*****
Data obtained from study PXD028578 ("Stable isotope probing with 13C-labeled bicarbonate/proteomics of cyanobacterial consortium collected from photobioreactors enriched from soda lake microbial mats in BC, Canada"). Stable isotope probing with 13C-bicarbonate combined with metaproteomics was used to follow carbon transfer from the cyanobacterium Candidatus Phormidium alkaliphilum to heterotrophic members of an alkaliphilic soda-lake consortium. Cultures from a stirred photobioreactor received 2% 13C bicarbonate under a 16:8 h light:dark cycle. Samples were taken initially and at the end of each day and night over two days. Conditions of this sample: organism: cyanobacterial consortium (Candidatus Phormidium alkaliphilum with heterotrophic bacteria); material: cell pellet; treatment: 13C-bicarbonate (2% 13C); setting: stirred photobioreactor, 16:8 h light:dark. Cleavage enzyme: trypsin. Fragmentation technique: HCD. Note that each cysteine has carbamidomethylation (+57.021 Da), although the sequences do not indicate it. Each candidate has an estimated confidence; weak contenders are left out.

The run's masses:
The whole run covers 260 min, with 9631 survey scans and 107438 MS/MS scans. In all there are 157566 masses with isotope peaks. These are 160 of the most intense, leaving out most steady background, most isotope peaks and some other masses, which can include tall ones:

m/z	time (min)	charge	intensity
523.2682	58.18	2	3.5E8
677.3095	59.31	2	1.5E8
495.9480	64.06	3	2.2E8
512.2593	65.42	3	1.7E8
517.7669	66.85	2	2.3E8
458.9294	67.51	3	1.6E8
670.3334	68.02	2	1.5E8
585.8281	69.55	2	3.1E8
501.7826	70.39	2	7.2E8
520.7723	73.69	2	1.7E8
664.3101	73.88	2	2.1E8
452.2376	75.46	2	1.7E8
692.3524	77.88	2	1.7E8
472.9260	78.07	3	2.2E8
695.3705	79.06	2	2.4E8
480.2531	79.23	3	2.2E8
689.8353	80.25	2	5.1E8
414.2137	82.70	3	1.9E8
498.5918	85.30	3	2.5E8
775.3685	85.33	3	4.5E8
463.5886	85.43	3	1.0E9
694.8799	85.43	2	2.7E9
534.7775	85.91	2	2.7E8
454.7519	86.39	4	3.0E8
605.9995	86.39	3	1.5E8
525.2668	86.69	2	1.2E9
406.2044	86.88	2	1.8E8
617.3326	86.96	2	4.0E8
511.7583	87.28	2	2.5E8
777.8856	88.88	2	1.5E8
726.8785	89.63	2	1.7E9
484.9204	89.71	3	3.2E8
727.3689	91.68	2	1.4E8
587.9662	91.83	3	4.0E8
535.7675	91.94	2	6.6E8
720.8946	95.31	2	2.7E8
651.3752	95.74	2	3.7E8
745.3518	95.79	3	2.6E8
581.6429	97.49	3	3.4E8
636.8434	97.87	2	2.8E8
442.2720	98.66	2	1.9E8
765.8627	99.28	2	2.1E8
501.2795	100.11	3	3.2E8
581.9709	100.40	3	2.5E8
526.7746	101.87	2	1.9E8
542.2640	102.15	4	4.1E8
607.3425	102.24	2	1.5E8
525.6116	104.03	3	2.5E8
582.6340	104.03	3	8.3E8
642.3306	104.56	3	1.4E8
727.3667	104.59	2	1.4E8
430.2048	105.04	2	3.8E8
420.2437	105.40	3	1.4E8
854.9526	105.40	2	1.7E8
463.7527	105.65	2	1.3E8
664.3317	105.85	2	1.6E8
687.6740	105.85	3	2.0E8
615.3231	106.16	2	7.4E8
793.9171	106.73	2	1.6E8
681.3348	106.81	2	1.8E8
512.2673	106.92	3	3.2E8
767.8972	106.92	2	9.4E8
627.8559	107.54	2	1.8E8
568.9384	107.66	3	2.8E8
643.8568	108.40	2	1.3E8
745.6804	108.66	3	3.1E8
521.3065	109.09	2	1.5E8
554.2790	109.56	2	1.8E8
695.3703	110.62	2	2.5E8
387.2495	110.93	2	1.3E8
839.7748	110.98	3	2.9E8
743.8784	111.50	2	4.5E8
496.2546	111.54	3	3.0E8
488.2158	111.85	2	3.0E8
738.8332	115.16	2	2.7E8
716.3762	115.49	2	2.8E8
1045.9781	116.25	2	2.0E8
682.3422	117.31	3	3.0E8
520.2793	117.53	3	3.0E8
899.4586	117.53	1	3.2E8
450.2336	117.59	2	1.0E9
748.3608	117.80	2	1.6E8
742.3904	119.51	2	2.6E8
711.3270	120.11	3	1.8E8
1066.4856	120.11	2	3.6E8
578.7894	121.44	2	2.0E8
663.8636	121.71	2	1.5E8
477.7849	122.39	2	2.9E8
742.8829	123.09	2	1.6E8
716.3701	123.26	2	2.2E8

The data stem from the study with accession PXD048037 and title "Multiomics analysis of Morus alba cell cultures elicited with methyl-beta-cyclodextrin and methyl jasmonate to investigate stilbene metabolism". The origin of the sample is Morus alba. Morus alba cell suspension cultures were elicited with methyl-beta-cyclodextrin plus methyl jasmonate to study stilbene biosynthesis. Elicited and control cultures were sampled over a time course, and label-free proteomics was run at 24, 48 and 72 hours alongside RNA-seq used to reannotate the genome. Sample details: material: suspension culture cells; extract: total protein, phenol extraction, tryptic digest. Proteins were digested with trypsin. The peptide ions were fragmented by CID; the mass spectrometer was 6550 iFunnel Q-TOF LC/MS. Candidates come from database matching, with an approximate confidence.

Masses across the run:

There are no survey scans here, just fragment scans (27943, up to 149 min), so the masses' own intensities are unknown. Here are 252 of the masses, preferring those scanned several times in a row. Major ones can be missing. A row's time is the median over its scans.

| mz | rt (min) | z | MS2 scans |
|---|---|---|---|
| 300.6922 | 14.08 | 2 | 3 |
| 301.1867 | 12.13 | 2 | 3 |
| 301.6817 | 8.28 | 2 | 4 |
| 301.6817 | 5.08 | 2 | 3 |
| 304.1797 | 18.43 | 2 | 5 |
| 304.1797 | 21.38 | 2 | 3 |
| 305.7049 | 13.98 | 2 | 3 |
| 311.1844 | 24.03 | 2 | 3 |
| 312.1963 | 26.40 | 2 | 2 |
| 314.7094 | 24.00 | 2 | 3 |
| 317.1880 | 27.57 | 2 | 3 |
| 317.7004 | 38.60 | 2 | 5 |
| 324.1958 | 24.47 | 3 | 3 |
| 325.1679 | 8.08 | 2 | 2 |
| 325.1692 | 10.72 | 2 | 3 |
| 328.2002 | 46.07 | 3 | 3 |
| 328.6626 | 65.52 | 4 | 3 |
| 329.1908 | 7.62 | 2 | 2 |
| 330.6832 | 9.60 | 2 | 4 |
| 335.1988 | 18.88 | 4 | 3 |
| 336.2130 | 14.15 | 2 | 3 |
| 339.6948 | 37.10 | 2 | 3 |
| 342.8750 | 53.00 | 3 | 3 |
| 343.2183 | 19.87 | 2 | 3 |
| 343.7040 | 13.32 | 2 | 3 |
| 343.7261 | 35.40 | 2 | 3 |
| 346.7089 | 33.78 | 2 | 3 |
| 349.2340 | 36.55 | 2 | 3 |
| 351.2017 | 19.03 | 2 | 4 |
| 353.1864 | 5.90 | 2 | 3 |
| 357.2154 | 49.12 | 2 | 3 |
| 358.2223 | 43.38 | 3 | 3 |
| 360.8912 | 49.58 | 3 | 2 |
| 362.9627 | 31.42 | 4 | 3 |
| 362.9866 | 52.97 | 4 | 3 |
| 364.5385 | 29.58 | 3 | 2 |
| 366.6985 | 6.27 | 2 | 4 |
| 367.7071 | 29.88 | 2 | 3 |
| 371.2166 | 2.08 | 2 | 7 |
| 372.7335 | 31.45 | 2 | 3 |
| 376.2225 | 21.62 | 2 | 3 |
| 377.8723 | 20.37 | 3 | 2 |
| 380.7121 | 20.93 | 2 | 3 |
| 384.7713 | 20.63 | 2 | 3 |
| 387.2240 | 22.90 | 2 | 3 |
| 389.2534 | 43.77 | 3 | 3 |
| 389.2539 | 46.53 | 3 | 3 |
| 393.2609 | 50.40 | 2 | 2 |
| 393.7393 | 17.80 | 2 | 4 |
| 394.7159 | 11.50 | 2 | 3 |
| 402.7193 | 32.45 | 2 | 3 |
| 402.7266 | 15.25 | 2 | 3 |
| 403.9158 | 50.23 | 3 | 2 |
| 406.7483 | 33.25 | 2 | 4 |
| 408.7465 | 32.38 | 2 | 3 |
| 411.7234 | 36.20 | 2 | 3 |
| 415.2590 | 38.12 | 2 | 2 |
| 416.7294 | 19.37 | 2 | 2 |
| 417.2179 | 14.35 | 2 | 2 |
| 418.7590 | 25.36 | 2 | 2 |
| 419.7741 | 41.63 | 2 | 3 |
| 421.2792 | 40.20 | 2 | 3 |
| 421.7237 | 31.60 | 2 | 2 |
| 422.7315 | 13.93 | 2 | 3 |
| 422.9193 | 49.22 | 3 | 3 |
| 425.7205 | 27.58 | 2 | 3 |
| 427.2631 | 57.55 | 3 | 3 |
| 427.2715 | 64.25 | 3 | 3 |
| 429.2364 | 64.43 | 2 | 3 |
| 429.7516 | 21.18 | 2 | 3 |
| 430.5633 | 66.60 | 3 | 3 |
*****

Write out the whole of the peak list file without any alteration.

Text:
Data obtained from study PXD028578 ("Stable isotope probing with 13C-labeled bicarbonate/proteomics of cyanobacterial consortium collected from photobioreactors enriched from soda lake microbial mats in BC, Canada"). Stable isotope probing with 13C-bicarbonate combined with metaproteomics was used to follow carbon transfer from the cyanobacterium Candidatus Phormidium alkaliphilum to heterotrophic members of an alkaliphilic soda-lake consortium. Cultures from a stirred photobioreactor received 2% 13C bicarbonate under a 16:8 h light:dark cycle. Samples were taken initially and at the end of each day and night over two days. Conditions of this sample: organism: cyanobacterial consortium (Candidatus Phormidium alkaliphilum with heterotrophic bacteria); material: cell pellet; treatment: 13C-bicarbonate (2% 13C); setting: stirred photobioreactor, 16:8 h light:dark. Cleavage enzyme: trypsin. Fragmentation technique: HCD. Note that each cysteine has carbamidomethylation (+57.021 Da), although the sequences do not indicate it. Each candidate has an estimated confidence; weak contenders are left out.

The run's masses:
The whole run covers 260 min, with 9631 survey scans and 107438 MS/MS scans. In all there are 157566 masses with isotope peaks. These are 160 of the most intense, leaving out most steady background, most isotope peaks and some other masses, which can include tall ones:

m/z	time (min)	charge	intensity
523.2682	58.18	2	3.5E8
677.3095	59.31	2	1.5E8
495.9480	64.06	3	2.2E8
512.2593	65.42	3	1.7E8
517.7669	66.85	2	2.3E8
458.9294	67.51	3	1.6E8
670.3334	68.02	2	1.5E8
585.8281	69.55	2	3.1E8
501.7826	70.39	2	7.2E8
520.7723	73.69	2	1.7E8
664.3101	73.88	2	2.1E8
452.2376	75.46	2	1.7E8
692.3524	77.88	2	1.7E8
472.9260	78.07	3	2.2E8
695.3705	79.06	2	2.4E8
480.2531	79.23	3	2.2E8
689.8353	80.25	2	5.1E8
414.2137	82.70	3	1.9E8
498.5918	85.30	3	2.5E8
775.3685	85.33	3	4.5E8
463.5886	85.43	3	1.0E9
694.8799	85.43	2	2.7E9
534.7775	85.91	2	2.7E8
454.7519	86.39	4	3.0E8
605.9995	86.39	3	1.5E8
525.2668	86.69	2	1.2E9
406.2044	86.88	2	1.8E8
617.3326	86.96	2	4.0E8
511.7583	87.28	2	2.5E8
777.8856	88.88	2	1.5E8
726.8785	89.63	2	1.7E9
484.9204	89.71	3	3.2E8
727.3689	91.68	2	1.4E8
587.9662	91.83	3	4.0E8
535.7675	91.94	2	6.6E8
720.8946	95.31	2	2.7E8
651.3752	95.74	2	3.7E8
745.3518	95.79	3	2.6E8
581.6429	97.49	3	3.4E8
636.8434	97.87	2	2.8E8
442.2720	98.66	2	1.9E8
765.8627	99.28	2	2.1E8
501.2795	100.11	3	3.2E8
581.9709	100.40	3	2.5E8
526.7746	101.87	2	1.9E8
542.2640	102.15	4	4.1E8
607.3425	102.24	2	1.5E8
525.6116	104.03	3	2.5E8
582.6340	104.03	3	8.3E8
642.3306	104.56	3	1.4E8
727.3667	104.59	2	1.4E8
430.2048	105.04	2	3.8E8
420.2437	105.40	3	1.4E8
854.9526	105.40	2	1.7E8
463.7527	105.65	2	1.3E8
664.3317	105.85	2	1.6E8
687.6740	105.85	3	2.0E8
615.3231	106.16	2	7.4E8
793.9171	106.73	2	1.6E8
681.3348	106.81	2	1.8E8
512.2673	106.92	3	3.2E8
767.8972	106.92	2	9.4E8
627.8559	107.54	2	1.8E8
568.9384	107.66	3	2.8E8
643.8568	108.40	2	1.3E8
745.6804	108.66	3	3.1E8
521.3065	109.09	2	1.5E8
554.2790	109.56	2	1.8E8
695.3703	110.62	2	2.5E8
387.2495	110.93	2	1.3E8
839.7748	110.98	3	2.9E8
743.8784	111.50	2	4.5E8
496.2546	111.54	3	3.0E8
488.2158	111.85	2	3.0E8
738.8332	115.16	2	2.7E8
716.3762	115.49	2	2.8E8
1045.9781	116.25	2	2.0E8
682.3422	117.31	3	3.0E8
520.2793	117.53	3	3.0E8
899.4586	117.53	1	3.2E8
450.2336	117.59	2	1.0E9
748.3608	117.80	2	1.6E8
742.3904	119.51	2	2.6E8
711.3270	120.11	3	1.8E8
1066.4856	120.11	2	3.6E8
578.7894	121.44	2	2.0E8
663.8636	121.71	2	1.5E8
477.7849	122.39	2	2.9E8
742.8829	123.09	2	1.6E8
716.3701	123.26	2	2.2E8

The data stem from the study with accession PXD048037 and title "Multiomics analysis of Morus alba cell cultures elicited with methyl-beta-cyclodextrin and methyl jasmonate to investigate stilbene metabolism". The origin of the sample is Morus alba. Morus alba cell suspension cultures were elicited with methyl-beta-cyclodextrin plus methyl jasmonate to study stilbene biosynthesis. Elicited and control cultures were sampled over a time course, and label-free proteomics was run at 24, 48 and 72 hours alongside RNA-seq used to reannotate the genome. Sample details: material: suspension culture cells; extract: total protein, phenol extraction, tryptic digest. Proteins were digested with trypsin. The peptide ions were fragmented by CID; the mass spectrometer was 6550 iFunnel Q-TOF LC/MS. Candidates come from database matching, with an approximate confidence.

Masses across the run:

There are no survey scans here, just fragment scans (27943, up to 149 min), so the masses' own intensities are unknown. Here are 252 of the masses, preferring those scanned several times in a row. Major ones can be missing. A row's time is the median over its scans.

| mz | rt (min) | z | MS2 scans |
|---|---|---|---|
| 300.6922 | 14.08 | 2 | 3 |
| 301.1867 | 12.13 | 2 | 3 |
| 301.6817 | 8.28 | 2 | 4 |
| 301.6817 | 5.08 | 2 | 3 |
| 304.1797 | 18.43 | 2 | 5 |
| 304.1797 | 21.38 | 2 | 3 |
| 305.7049 | 13.98 | 2 | 3 |
| 311.1844 | 24.03 | 2 | 3 |
| 312.1963 | 26.40 | 2 | 2 |
| 314.7094 | 24.00 | 2 | 3 |
| 317.1880 | 27.57 | 2 | 3 |
| 317.7004 | 38.60 | 2 | 5 |
| 324.1958 | 24.47 | 3 | 3 |
| 325.1679 | 8.08 | 2 | 2 |
| 325.1692 | 10.72 | 2 | 3 |
| 328.2002 | 46.07 | 3 | 3 |
| 328.6626 | 65.52 | 4 | 3 |
| 329.1908 | 7.62 | 2 | 2 |
| 330.6832 | 9.60 | 2 | 4 |
| 335.1988 | 18.88 | 4 | 3 |
| 336.2130 | 14.15 | 2 | 3 |
| 339.6948 | 37.10 | 2 | 3 |
| 342.8750 | 53.00 | 3 | 3 |
| 343.2183 | 19.87 | 2 | 3 |
| 343.7040 | 13.32 | 2 | 3 |
| 343.7261 | 35.40 | 2 | 3 |
| 346.7089 | 33.78 | 2 | 3 |
| 349.2340 | 36.55 | 2 | 3 |
| 351.2017 | 19.03 | 2 | 4 |
| 353.1864 | 5.90 | 2 | 3 |
| 357.2154 | 49.12 | 2 | 3 |
| 358.2223 | 43.38 | 3 | 3 |
| 360.8912 | 49.58 | 3 | 2 |
| 362.9627 | 31.42 | 4 | 3 |
| 362.9866 | 52.97 | 4 | 3 |
| 364.5385 | 29.58 | 3 | 2 |
| 366.6985 | 6.27 | 2 | 4 |
| 367.7071 | 29.88 | 2 | 3 |
| 371.2166 | 2.08 | 2 | 7 |
| 372.7335 | 31.45 | 2 | 3 |
| 376.2225 | 21.62 | 2 | 3 |
| 377.8723 | 20.37 | 3 | 2 |
| 380.7121 | 20.93 | 2 | 3 |
| 384.7713 | 20.63 | 2 | 3 |
| 387.2240 | 22.90 | 2 | 3 |
| 389.2534 | 43.77 | 3 | 3 |
| 389.2539 | 46.53 | 3 | 3 |
| 393.2609 | 50.40 | 2 | 2 |
| 393.7393 | 17.80 | 2 | 4 |
| 394.7159 | 11.50 | 2 | 3 |
| 402.7193 | 32.45 | 2 | 3 |
| 402.7266 | 15.25 | 2 | 3 |
| 403.9158 | 50.23 | 3 | 2 |
| 406.7483 | 33.25 | 2 | 4 |
| 408.7465 | 32.38 | 2 | 3 |
| 411.7234 | 36.20 | 2 | 3 |
| 415.2590 | 38.12 | 2 | 2 |
| 416.7294 | 19.37 | 2 | 2 |
| 417.2179 | 14.35 | 2 | 2 |
| 418.7590 | 25.36 | 2 | 2 |
| 419.7741 | 41.63 | 2 | 3 |
| 421.2792 | 40.20 | 2 | 3 |
| 421.7237 | 31.60 | 2 | 2 |
| 422.7315 | 13.93 | 2 | 3 |
| 422.9193 | 49.22 | 3 | 3 |
| 425.7205 | 27.58 | 2 | 3 |
| 427.2631 | 57.55 | 3 | 3 |
| 427.2715 | 64.25 | 3 | 3 |
| 429.2364 | 64.43 | 2 | 3 |
| 429.7516 | 21.18 | 2 | 3 |
| 430.5633 | 66.60 | 3 | 3 |